Here are the two raw plates. My next step was to paint them with 2000F paint – yes, there is such a thing.

Now the interior length of the grill is about 40-3/4″. The 14ga sheet metal I bought was 24″. I thought about cutting and welding the sheet metal but instead decided to let the two pieces simply overlap in the middle.

There are rivet nuts installed at each end of the grill to hold the legs. These stand that plates off from the bottom of the grill at each end. I put a spare piece of folded 14 ga sheet metal in the middle to lift the plates off as well.

Yes, Virginia, there really is a 2000F heat resistant paint. This Rust-oleum High Heat paint is really interesting stuff and has a staged heating protocol you will need to follow to get the best temperature resistance.
I first sprayed the plates down with brake cleaner to degrease them and put on rubber gloves to avoid contaminating them with oil from my skin. Boy, they got hot in the sun and dried really fast. There are four coats on each side of the
I then installed the two plates into the grill. Next up was to load wood into the smoker unit and heat the grill up following Rust-oleum’s prescription.

Here’s what Rust-oleum recommends in case you have access to a big enough curing oven: “Bake at 400°F (204°C) for 30 minutes and allow 30 minutes to cool. Bake at 600°F (315°C) for 30 minutes and then allow 30 minutes to cool. “

In my case, I loaded the smoker up with wood and used it to heat the grill. I’d open both dampers and hit the recommended temp for at least the allocated time and then close the both dampers to smother the fire and let it cool down. My thinking, and time will tell if I am right, is that you need to hit the target temperature for bonds to be made and then cool down sets them — at least that’s what I think is happening. If it all flakes off then my assumptions will be proven flawed.

Note, I did install new grill plates and baked them at the same time so let’s talk about them next.

Bought Quality Cast Iron Grill Plates

Alright, the expanded metal cooking plates really are a joke. I’m sure they made sense to someone looking to cut cost but you really want a nice thick metal to sear meet and also to evenly spread the heat. My old 5555 grill had cast iron and they really did a nice job. Based on that, I really wanted to upgrade to heavy cast iron.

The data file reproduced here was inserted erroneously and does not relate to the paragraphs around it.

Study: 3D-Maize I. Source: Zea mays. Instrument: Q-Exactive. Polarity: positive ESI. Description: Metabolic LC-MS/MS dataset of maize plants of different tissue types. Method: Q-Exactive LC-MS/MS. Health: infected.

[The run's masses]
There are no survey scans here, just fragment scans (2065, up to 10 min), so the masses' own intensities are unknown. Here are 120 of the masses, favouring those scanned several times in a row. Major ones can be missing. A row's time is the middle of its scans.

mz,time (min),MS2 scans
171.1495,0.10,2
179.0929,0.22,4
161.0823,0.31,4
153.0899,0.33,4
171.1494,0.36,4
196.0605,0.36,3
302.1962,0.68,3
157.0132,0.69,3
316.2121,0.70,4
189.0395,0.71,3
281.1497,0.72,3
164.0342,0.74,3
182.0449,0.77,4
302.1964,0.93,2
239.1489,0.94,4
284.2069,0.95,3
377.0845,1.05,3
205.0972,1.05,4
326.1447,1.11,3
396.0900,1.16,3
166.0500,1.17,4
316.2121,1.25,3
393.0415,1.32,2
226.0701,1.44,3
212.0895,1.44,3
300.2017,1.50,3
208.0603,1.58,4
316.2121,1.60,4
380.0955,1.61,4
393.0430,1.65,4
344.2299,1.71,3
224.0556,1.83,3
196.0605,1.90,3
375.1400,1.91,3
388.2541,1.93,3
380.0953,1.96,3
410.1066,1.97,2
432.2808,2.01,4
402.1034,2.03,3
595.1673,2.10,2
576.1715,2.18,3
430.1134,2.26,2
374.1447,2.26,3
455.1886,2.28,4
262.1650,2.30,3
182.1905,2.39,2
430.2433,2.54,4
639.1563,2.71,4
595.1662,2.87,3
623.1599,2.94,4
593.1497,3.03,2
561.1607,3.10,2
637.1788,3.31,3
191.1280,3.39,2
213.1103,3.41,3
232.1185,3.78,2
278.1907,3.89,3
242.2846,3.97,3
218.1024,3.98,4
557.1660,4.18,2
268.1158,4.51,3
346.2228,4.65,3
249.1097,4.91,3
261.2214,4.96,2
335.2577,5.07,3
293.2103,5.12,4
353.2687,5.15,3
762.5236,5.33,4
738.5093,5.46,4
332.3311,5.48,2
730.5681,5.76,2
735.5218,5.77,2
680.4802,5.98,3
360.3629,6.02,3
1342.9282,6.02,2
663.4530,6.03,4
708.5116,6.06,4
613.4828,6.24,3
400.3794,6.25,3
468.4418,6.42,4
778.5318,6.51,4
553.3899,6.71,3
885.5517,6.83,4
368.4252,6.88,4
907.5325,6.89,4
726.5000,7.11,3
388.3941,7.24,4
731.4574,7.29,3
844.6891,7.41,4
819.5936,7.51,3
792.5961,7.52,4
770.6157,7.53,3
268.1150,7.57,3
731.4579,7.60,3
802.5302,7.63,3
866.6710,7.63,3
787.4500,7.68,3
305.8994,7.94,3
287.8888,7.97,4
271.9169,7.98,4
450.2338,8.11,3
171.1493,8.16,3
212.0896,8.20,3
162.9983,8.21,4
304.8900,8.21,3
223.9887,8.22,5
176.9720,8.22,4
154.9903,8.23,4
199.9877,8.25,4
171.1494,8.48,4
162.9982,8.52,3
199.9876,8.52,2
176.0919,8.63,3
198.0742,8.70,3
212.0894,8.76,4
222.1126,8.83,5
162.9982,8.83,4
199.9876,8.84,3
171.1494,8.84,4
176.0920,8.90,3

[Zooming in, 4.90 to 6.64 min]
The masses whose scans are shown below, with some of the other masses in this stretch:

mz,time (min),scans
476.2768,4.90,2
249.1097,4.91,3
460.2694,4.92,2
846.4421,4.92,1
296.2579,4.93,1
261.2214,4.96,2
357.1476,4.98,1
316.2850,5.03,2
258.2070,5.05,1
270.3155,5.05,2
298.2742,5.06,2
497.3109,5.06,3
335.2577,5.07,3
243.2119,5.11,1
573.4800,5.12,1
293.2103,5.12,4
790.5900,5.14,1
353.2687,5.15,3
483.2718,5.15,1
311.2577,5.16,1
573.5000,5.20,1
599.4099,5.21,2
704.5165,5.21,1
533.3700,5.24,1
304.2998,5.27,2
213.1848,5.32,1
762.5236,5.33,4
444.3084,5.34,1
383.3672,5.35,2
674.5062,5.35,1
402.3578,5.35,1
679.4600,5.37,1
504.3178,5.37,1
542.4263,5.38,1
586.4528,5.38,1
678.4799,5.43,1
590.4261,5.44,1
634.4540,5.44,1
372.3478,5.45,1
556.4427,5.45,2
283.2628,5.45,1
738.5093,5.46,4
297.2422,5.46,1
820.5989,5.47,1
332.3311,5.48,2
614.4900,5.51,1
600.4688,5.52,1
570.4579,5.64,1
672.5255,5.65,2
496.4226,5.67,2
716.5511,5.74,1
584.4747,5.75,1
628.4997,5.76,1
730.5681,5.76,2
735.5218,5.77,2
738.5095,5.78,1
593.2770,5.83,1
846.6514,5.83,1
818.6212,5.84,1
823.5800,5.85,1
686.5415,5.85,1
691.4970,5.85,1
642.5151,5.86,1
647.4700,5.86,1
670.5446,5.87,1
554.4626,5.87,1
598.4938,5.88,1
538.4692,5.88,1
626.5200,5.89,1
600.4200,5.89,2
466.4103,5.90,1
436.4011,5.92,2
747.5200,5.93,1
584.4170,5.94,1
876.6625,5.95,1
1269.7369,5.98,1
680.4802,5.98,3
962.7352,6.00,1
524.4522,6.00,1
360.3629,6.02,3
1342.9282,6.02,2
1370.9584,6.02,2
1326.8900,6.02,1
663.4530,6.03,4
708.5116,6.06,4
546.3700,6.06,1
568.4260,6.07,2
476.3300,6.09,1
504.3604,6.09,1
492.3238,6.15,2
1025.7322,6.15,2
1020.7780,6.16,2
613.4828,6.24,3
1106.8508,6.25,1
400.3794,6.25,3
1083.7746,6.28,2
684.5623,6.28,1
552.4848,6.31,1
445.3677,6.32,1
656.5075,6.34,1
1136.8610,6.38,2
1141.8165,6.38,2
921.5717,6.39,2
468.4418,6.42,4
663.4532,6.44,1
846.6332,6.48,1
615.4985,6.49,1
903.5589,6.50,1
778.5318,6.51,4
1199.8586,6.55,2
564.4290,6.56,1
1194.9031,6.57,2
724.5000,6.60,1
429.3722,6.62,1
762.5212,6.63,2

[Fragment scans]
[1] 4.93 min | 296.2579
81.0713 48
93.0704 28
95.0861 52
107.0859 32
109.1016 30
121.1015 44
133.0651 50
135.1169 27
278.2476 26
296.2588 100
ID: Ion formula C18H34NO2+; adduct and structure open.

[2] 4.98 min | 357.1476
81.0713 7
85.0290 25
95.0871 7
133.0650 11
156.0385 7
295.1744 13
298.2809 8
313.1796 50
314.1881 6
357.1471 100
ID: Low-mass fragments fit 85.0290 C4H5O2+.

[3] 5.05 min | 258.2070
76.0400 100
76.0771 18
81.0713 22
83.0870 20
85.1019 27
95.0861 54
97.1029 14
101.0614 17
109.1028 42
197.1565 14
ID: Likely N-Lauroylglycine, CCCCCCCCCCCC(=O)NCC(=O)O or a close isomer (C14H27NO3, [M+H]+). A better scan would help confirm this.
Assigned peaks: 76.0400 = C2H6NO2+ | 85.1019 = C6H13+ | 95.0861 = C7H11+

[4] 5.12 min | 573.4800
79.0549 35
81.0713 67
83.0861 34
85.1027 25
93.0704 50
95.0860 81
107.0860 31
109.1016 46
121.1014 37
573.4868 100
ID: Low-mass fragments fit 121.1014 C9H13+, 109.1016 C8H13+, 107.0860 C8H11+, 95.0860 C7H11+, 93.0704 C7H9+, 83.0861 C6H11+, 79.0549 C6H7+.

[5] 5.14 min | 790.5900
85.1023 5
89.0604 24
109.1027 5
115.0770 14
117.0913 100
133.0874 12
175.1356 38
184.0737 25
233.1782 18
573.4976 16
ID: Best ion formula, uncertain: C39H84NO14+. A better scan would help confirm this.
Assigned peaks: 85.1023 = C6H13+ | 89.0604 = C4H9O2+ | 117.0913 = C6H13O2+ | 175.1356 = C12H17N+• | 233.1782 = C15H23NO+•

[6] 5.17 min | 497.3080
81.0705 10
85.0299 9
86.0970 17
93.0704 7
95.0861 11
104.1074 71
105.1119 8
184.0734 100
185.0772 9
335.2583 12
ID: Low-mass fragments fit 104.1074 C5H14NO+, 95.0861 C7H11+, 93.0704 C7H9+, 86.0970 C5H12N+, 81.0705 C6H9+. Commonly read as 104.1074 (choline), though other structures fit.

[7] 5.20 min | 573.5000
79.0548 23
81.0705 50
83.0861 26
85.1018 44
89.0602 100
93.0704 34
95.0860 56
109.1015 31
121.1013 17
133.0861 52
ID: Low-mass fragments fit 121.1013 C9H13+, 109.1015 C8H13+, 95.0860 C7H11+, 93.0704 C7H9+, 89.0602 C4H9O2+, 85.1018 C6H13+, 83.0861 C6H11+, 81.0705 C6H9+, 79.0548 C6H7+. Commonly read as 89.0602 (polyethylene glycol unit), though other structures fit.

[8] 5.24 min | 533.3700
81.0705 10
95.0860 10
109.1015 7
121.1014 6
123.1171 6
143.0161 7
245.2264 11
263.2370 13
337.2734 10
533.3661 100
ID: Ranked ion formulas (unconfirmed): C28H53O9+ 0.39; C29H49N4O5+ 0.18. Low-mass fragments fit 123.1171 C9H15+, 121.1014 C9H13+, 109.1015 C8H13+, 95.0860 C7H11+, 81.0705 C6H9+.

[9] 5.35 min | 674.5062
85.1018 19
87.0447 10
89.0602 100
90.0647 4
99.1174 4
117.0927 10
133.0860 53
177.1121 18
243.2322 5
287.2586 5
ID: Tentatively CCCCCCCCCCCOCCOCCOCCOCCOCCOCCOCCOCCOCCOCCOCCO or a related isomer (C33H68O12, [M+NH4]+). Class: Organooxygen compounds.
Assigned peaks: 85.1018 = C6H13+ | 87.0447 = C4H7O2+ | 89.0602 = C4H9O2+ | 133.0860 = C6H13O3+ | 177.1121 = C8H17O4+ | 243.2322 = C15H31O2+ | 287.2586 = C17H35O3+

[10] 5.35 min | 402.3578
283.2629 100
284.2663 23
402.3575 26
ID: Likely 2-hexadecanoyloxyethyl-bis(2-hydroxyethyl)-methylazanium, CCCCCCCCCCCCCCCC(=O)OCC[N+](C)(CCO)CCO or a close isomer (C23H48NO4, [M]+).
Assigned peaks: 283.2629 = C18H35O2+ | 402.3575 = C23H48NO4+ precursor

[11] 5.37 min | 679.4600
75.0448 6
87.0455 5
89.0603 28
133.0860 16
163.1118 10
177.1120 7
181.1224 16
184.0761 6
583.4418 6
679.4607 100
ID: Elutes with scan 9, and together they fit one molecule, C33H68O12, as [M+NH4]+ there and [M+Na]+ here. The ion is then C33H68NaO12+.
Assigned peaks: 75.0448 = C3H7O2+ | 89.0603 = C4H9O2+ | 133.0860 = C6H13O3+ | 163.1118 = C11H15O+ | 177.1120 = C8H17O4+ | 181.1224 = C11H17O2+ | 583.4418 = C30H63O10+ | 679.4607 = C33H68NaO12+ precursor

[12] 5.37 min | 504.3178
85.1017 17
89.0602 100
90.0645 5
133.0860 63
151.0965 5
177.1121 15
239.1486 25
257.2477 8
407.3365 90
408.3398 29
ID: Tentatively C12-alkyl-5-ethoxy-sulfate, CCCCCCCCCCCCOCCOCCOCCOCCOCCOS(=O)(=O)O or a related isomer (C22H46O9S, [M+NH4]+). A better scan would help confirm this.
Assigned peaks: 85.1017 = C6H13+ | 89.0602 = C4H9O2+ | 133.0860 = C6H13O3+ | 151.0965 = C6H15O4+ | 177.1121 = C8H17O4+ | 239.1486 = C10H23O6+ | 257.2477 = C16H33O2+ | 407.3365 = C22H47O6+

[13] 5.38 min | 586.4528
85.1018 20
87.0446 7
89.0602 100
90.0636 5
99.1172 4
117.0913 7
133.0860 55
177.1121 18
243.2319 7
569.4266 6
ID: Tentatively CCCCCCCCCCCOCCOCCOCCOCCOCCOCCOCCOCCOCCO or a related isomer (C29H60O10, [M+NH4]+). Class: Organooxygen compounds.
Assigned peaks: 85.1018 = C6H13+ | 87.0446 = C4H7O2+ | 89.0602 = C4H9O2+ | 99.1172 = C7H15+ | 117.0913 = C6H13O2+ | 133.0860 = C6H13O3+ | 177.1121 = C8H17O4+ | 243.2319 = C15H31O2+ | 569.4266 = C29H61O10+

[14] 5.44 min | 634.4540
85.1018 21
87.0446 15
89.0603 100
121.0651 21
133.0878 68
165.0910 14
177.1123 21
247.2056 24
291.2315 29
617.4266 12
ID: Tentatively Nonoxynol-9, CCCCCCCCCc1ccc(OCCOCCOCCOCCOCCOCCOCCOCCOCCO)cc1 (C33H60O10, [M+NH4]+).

I did a lot of digging and hit on the perfect cast iron cooking grates on Amazon. These things are amazing!

The replacement cast iron cooking grates I ordered off Amazon fit perfectly. They are very thick and heavy, which will help cook food evenly.

The grates are Vicool model 7526s and measure just over 17-1/8″ deep and about 11-7/8″ wide and almost a 1/2″ thick — they are heavy! The grates come two per package and this meant I would need to order two sets to go the length of the grill.

The inside of the smoker has tabs to limit travel of the grates they installed. I could set in three complete grates. For the last grate, I marked where I needed to cut it and used a grinder with a cut off wheel to cut the last piece to size and drop it in. Since I don’t grill to the far left, that’s where I put the partial piece. It really turned out nice — I am very, very happy with these grates and definitely recommend them (the link is above or click here for the Amazon page).

I used a cut off wheel on my Dewalt 4.5″ grinder to quickly and easily cut the piece off the last grate. I cut the piece slightly too big and then sanded it down to fit perfect. Since I will need to remove the grates too add more wood, I wanted them to not slide all over the place but also easily lift out when hot and the metal has expanded.